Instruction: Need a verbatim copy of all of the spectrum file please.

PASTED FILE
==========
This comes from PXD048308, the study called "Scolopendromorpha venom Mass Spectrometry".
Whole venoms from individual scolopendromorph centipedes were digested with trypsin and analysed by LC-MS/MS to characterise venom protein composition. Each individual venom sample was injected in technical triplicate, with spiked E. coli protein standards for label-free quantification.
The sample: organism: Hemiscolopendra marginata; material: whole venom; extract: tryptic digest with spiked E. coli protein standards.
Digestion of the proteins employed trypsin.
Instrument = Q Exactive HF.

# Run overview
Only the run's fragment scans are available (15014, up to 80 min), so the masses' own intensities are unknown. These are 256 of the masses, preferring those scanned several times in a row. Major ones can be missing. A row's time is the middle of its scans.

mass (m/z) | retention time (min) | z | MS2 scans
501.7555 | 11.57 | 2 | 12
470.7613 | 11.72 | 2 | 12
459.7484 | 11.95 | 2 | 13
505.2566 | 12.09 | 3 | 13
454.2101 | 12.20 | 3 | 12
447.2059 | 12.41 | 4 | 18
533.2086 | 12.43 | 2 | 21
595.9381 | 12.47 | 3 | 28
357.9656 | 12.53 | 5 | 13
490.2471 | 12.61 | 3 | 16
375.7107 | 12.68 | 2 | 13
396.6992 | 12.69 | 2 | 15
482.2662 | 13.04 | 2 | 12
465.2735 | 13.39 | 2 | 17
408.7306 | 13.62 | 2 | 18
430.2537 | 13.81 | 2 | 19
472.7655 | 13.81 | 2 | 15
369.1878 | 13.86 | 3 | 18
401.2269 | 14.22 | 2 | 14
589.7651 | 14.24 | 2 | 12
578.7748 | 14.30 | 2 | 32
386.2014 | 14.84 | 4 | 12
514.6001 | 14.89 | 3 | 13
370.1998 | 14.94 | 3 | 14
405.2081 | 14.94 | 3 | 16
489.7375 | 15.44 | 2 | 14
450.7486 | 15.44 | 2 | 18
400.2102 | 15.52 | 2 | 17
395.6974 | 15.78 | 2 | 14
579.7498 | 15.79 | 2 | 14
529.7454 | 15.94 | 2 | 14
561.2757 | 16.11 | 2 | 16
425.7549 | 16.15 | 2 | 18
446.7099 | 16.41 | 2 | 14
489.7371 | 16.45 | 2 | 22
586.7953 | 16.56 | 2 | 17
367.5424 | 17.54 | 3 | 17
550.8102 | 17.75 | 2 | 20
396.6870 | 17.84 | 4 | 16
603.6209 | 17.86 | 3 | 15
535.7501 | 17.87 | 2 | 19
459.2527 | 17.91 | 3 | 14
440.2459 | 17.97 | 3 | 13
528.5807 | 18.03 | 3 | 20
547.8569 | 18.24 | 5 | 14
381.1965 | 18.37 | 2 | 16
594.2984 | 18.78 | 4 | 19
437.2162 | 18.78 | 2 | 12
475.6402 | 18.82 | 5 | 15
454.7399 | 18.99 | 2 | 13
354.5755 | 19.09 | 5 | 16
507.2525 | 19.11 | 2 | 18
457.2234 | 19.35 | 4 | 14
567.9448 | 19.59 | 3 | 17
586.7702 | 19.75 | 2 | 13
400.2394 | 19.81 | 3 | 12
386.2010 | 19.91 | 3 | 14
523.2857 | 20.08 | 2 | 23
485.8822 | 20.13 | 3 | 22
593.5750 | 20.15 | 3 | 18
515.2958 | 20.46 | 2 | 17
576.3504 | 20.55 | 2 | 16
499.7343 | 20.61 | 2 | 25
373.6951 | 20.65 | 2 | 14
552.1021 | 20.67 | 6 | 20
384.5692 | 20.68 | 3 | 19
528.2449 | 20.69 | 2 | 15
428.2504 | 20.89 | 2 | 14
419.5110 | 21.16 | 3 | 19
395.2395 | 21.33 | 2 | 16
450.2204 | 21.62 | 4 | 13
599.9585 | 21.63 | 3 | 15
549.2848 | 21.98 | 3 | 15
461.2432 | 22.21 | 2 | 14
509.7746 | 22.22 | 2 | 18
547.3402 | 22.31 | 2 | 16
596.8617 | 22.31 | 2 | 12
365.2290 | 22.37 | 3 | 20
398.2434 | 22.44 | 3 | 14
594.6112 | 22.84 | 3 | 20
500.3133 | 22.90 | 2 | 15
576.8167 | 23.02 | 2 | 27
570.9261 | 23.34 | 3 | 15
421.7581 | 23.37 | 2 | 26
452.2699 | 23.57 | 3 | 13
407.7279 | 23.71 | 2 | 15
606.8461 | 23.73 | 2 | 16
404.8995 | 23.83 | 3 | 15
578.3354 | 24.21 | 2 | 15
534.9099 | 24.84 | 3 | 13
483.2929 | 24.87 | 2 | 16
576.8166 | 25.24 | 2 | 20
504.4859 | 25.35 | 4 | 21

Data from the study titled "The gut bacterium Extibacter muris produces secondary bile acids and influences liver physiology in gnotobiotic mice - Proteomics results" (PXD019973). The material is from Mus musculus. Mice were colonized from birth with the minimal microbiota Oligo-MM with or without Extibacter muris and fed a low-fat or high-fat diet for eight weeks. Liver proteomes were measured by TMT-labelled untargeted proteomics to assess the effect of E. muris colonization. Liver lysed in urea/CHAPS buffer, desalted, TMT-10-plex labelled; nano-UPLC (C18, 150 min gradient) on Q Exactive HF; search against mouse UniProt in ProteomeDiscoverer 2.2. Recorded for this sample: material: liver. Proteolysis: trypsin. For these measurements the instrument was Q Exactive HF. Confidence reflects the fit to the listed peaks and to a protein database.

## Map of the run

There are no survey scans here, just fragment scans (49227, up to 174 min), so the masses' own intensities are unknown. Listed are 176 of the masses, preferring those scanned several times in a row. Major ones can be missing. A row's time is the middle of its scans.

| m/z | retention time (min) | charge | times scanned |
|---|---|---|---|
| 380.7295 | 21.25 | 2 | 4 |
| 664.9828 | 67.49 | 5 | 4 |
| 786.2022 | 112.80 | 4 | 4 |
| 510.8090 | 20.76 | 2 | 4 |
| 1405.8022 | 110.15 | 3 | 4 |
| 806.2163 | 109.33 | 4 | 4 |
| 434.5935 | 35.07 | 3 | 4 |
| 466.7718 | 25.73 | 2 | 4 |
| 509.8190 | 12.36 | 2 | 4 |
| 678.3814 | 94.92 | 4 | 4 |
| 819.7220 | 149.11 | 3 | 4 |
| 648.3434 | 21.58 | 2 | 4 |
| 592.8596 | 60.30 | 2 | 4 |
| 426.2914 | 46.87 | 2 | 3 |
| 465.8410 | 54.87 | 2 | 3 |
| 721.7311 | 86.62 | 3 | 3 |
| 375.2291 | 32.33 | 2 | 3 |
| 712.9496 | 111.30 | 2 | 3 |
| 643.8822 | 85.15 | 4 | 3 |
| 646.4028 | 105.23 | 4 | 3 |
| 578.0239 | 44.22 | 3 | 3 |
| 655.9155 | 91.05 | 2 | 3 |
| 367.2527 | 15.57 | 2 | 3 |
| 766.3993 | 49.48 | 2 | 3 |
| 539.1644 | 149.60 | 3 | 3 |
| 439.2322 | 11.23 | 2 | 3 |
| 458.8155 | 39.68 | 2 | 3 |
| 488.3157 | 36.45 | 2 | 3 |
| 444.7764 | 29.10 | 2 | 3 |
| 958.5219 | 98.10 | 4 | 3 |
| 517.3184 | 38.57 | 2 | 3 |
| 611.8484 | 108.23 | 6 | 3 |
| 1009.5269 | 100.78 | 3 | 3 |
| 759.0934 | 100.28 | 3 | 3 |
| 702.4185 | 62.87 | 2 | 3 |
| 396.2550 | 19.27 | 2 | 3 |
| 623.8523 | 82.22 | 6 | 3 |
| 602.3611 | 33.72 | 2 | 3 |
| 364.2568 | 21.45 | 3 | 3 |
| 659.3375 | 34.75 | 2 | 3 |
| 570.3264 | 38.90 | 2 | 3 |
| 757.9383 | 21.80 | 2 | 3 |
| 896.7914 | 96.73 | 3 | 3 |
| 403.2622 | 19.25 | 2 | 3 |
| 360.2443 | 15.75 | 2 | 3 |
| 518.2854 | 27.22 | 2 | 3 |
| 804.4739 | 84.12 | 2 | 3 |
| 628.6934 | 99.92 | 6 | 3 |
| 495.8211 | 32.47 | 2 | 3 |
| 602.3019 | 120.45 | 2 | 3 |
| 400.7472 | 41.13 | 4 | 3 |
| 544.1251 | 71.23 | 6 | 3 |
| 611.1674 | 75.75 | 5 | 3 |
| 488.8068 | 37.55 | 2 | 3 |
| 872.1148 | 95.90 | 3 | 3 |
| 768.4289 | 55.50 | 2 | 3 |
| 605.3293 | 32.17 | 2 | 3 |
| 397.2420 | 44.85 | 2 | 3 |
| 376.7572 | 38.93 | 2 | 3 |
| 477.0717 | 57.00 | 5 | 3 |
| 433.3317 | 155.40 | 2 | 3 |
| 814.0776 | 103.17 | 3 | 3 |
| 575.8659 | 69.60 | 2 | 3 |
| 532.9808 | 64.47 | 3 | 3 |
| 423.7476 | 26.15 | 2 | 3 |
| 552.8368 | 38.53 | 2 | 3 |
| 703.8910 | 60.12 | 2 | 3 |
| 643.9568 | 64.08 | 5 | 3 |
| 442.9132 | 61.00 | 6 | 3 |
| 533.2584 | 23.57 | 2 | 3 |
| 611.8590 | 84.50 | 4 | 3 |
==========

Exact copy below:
This comes from PXD048308, the study called "Scolopendromorpha venom Mass Spectrometry".
Whole venoms from individual scolopendromorph centipedes were digested with trypsin and analysed by LC-MS/MS to characterise venom protein composition. Each individual venom sample was injected in technical triplicate, with spiked E. coli protein standards for label-free quantification.
The sample: organism: Hemiscolopendra marginata; material: whole venom; extract: tryptic digest with spiked E. coli protein standards.
Digestion of the proteins employed trypsin.
Instrument = Q Exactive HF.

# Run overview
Only the run's fragment scans are available (15014, up to 80 min), so the masses' own intensities are unknown. These are 256 of the masses, preferring those scanned several times in a row. Major ones can be missing. A row's time is the middle of its scans.

mass (m/z) | retention time (min) | z | MS2 scans
501.7555 | 11.57 | 2 | 12
470.7613 | 11.72 | 2 | 12
459.7484 | 11.95 | 2 | 13
505.2566 | 12.09 | 3 | 13
454.2101 | 12.20 | 3 | 12
447.2059 | 12.41 | 4 | 18
533.2086 | 12.43 | 2 | 21
595.9381 | 12.47 | 3 | 28
357.9656 | 12.53 | 5 | 13
490.2471 | 12.61 | 3 | 16
375.7107 | 12.68 | 2 | 13
396.6992 | 12.69 | 2 | 15
482.2662 | 13.04 | 2 | 12
465.2735 | 13.39 | 2 | 17
408.7306 | 13.62 | 2 | 18
430.2537 | 13.81 | 2 | 19
472.7655 | 13.81 | 2 | 15
369.1878 | 13.86 | 3 | 18
401.2269 | 14.22 | 2 | 14
589.7651 | 14.24 | 2 | 12
578.7748 | 14.30 | 2 | 32
386.2014 | 14.84 | 4 | 12
514.6001 | 14.89 | 3 | 13
370.1998 | 14.94 | 3 | 14
405.2081 | 14.94 | 3 | 16
489.7375 | 15.44 | 2 | 14
450.7486 | 15.44 | 2 | 18
400.2102 | 15.52 | 2 | 17
395.6974 | 15.78 | 2 | 14
579.7498 | 15.79 | 2 | 14
529.7454 | 15.94 | 2 | 14
561.2757 | 16.11 | 2 | 16
425.7549 | 16.15 | 2 | 18
446.7099 | 16.41 | 2 | 14
489.7371 | 16.45 | 2 | 22
586.7953 | 16.56 | 2 | 17
367.5424 | 17.54 | 3 | 17
550.8102 | 17.75 | 2 | 20
396.6870 | 17.84 | 4 | 16
603.6209 | 17.86 | 3 | 15
535.7501 | 17.87 | 2 | 19
459.2527 | 17.91 | 3 | 14
440.2459 | 17.97 | 3 | 13
528.5807 | 18.03 | 3 | 20
547.8569 | 18.24 | 5 | 14
381.1965 | 18.37 | 2 | 16
594.2984 | 18.78 | 4 | 19
437.2162 | 18.78 | 2 | 12
475.6402 | 18.82 | 5 | 15
454.7399 | 18.99 | 2 | 13
354.5755 | 19.09 | 5 | 16
507.2525 | 19.11 | 2 | 18
457.2234 | 19.35 | 4 | 14
567.9448 | 19.59 | 3 | 17
586.7702 | 19.75 | 2 | 13
400.2394 | 19.81 | 3 | 12
386.2010 | 19.91 | 3 | 14
523.2857 | 20.08 | 2 | 23
485.8822 | 20.13 | 3 | 22
593.5750 | 20.15 | 3 | 18
515.2958 | 20.46 | 2 | 17
576.3504 | 20.55 | 2 | 16
499.7343 | 20.61 | 2 | 25
373.6951 | 20.65 | 2 | 14
552.1021 | 20.67 | 6 | 20
384.5692 | 20.68 | 3 | 19
528.2449 | 20.69 | 2 | 15
428.2504 | 20.89 | 2 | 14
419.5110 | 21.16 | 3 | 19
395.2395 | 21.33 | 2 | 16
450.2204 | 21.62 | 4 | 13
599.9585 | 21.63 | 3 | 15
549.2848 | 21.98 | 3 | 15
461.2432 | 22.21 | 2 | 14
509.7746 | 22.22 | 2 | 18
547.3402 | 22.31 | 2 | 16
596.8617 | 22.31 | 2 | 12
365.2290 | 22.37 | 3 | 20
398.2434 | 22.44 | 3 | 14
594.6112 | 22.84 | 3 | 20
500.3133 | 22.90 | 2 | 15
576.8167 | 23.02 | 2 | 27
570.9261 | 23.34 | 3 | 15
421.7581 | 23.37 | 2 | 26
452.2699 | 23.57 | 3 | 13
407.7279 | 23.71 | 2 | 15
606.8461 | 23.73 | 2 | 16
404.8995 | 23.83 | 3 | 15
578.3354 | 24.21 | 2 | 15
534.9099 | 24.84 | 3 | 13
483.2929 | 24.87 | 2 | 16
576.8166 | 25.24 | 2 | 20
504.4859 | 25.35 | 4 | 21

Data from the study titled "The gut bacterium Extibacter muris produces secondary bile acids and influences liver physiology in gnotobiotic mice - Proteomics results" (PXD019973). The material is from Mus musculus. Mice were colonized from birth with the minimal microbiota Oligo-MM with or without Extibacter muris and fed a low-fat or high-fat diet for eight weeks. Liver proteomes were measured by TMT-labelled untargeted proteomics to assess the effect of E. muris colonization. Liver lysed in urea/CHAPS buffer, desalted, TMT-10-plex labelled; nano-UPLC (C18, 150 min gradient) on Q Exactive HF; search against mouse UniProt in ProteomeDiscoverer 2.2. Recorded for this sample: material: liver. Proteolysis: trypsin. For these measurements the instrument was Q Exactive HF. Confidence reflects the fit to the listed peaks and to a protein database.

## Map of the run

There are no survey scans here, just fragment scans (49227, up to 174 min), so the masses' own intensities are unknown. Listed are 176 of the masses, preferring those scanned several times in a row. Major ones can be missing. A row's time is the middle of its scans.

| m/z | retention time (min) | charge | times scanned |
|---|---|---|---|
| 380.7295 | 21.25 | 2 | 4 |
| 664.9828 | 67.49 | 5 | 4 |
| 786.2022 | 112.80 | 4 | 4 |
| 510.8090 | 20.76 | 2 | 4 |
| 1405.8022 | 110.15 | 3 | 4 |
| 806.2163 | 109.33 | 4 | 4 |
| 434.5935 | 35.07 | 3 | 4 |
| 466.7718 | 25.73 | 2 | 4 |
| 509.8190 | 12.36 | 2 | 4 |
| 678.3814 | 94.92 | 4 | 4 |
| 819.7220 | 149.11 | 3 | 4 |
| 648.3434 | 21.58 | 2 | 4 |
| 592.8596 | 60.30 | 2 | 4 |
| 426.2914 | 46.87 | 2 | 3 |
| 465.8410 | 54.87 | 2 | 3 |
| 721.7311 | 86.62 | 3 | 3 |
| 375.2291 | 32.33 | 2 | 3 |
| 712.9496 | 111.30 | 2 | 3 |
| 643.8822 | 85.15 | 4 | 3 |
| 646.4028 | 105.23 | 4 | 3 |
| 578.0239 | 44.22 | 3 | 3 |
| 655.9155 | 91.05 | 2 | 3 |
| 367.2527 | 15.57 | 2 | 3 |
| 766.3993 | 49.48 | 2 | 3 |
| 539.1644 | 149.60 | 3 | 3 |
| 439.2322 | 11.23 | 2 | 3 |
| 458.8155 | 39.68 | 2 | 3 |
| 488.3157 | 36.45 | 2 | 3 |
| 444.7764 | 29.10 | 2 | 3 |
| 958.5219 | 98.10 | 4 | 3 |
| 517.3184 | 38.57 | 2 | 3 |
| 611.8484 | 108.23 | 6 | 3 |
| 1009.5269 | 100.78 | 3 | 3 |
| 759.0934 | 100.28 | 3 | 3 |
| 702.4185 | 62.87 | 2 | 3 |
| 396.2550 | 19.27 | 2 | 3 |
| 623.8523 | 82.22 | 6 | 3 |
| 602.3611 | 33.72 | 2 | 3 |
| 364.2568 | 21.45 | 3 | 3 |
| 659.3375 | 34.75 | 2 | 3 |
| 570.3264 | 38.90 | 2 | 3 |
| 757.9383 | 21.80 | 2 | 3 |
| 896.7914 | 96.73 | 3 | 3 |
| 403.2622 | 19.25 | 2 | 3 |
| 360.2443 | 15.75 | 2 | 3 |
| 518.2854 | 27.22 | 2 | 3 |
| 804.4739 | 84.12 | 2 | 3 |
| 628.6934 | 99.92 | 6 | 3 |
| 495.8211 | 32.47 | 2 | 3 |
| 602.3019 | 120.45 | 2 | 3 |
| 400.7472 | 41.13 | 4 | 3 |
| 544.1251 | 71.23 | 6 | 3 |
| 611.1674 | 75.75 | 5 | 3 |
| 488.8068 | 37.55 | 2 | 3 |
| 872.1148 | 95.90 | 3 | 3 |
| 768.4289 | 55.50 | 2 | 3 |
| 605.3293 | 32.17 | 2 | 3 |
| 397.2420 | 44.85 | 2 | 3 |
| 376.7572 | 38.93 | 2 | 3 |
| 477.0717 | 57.00 | 5 | 3 |
| 433.3317 | 155.40 | 2 | 3 |
| 814.0776 | 103.17 | 3 | 3 |
| 575.8659 | 69.60 | 2 | 3 |
| 532.9808 | 64.47 | 3 | 3 |
| 423.7476 | 26.15 | 2 | 3 |
| 552.8368 | 38.53 | 2 | 3 |
| 703.8910 | 60.12 | 2 | 3 |
| 643.9568 | 64.08 | 5 | 3 |
| 442.9132 | 61.00 | 6 | 3 |
| 533.2584 | 23.57 | 2 | 3 |
| 611.8590 | 84.50 | 4 | 3 |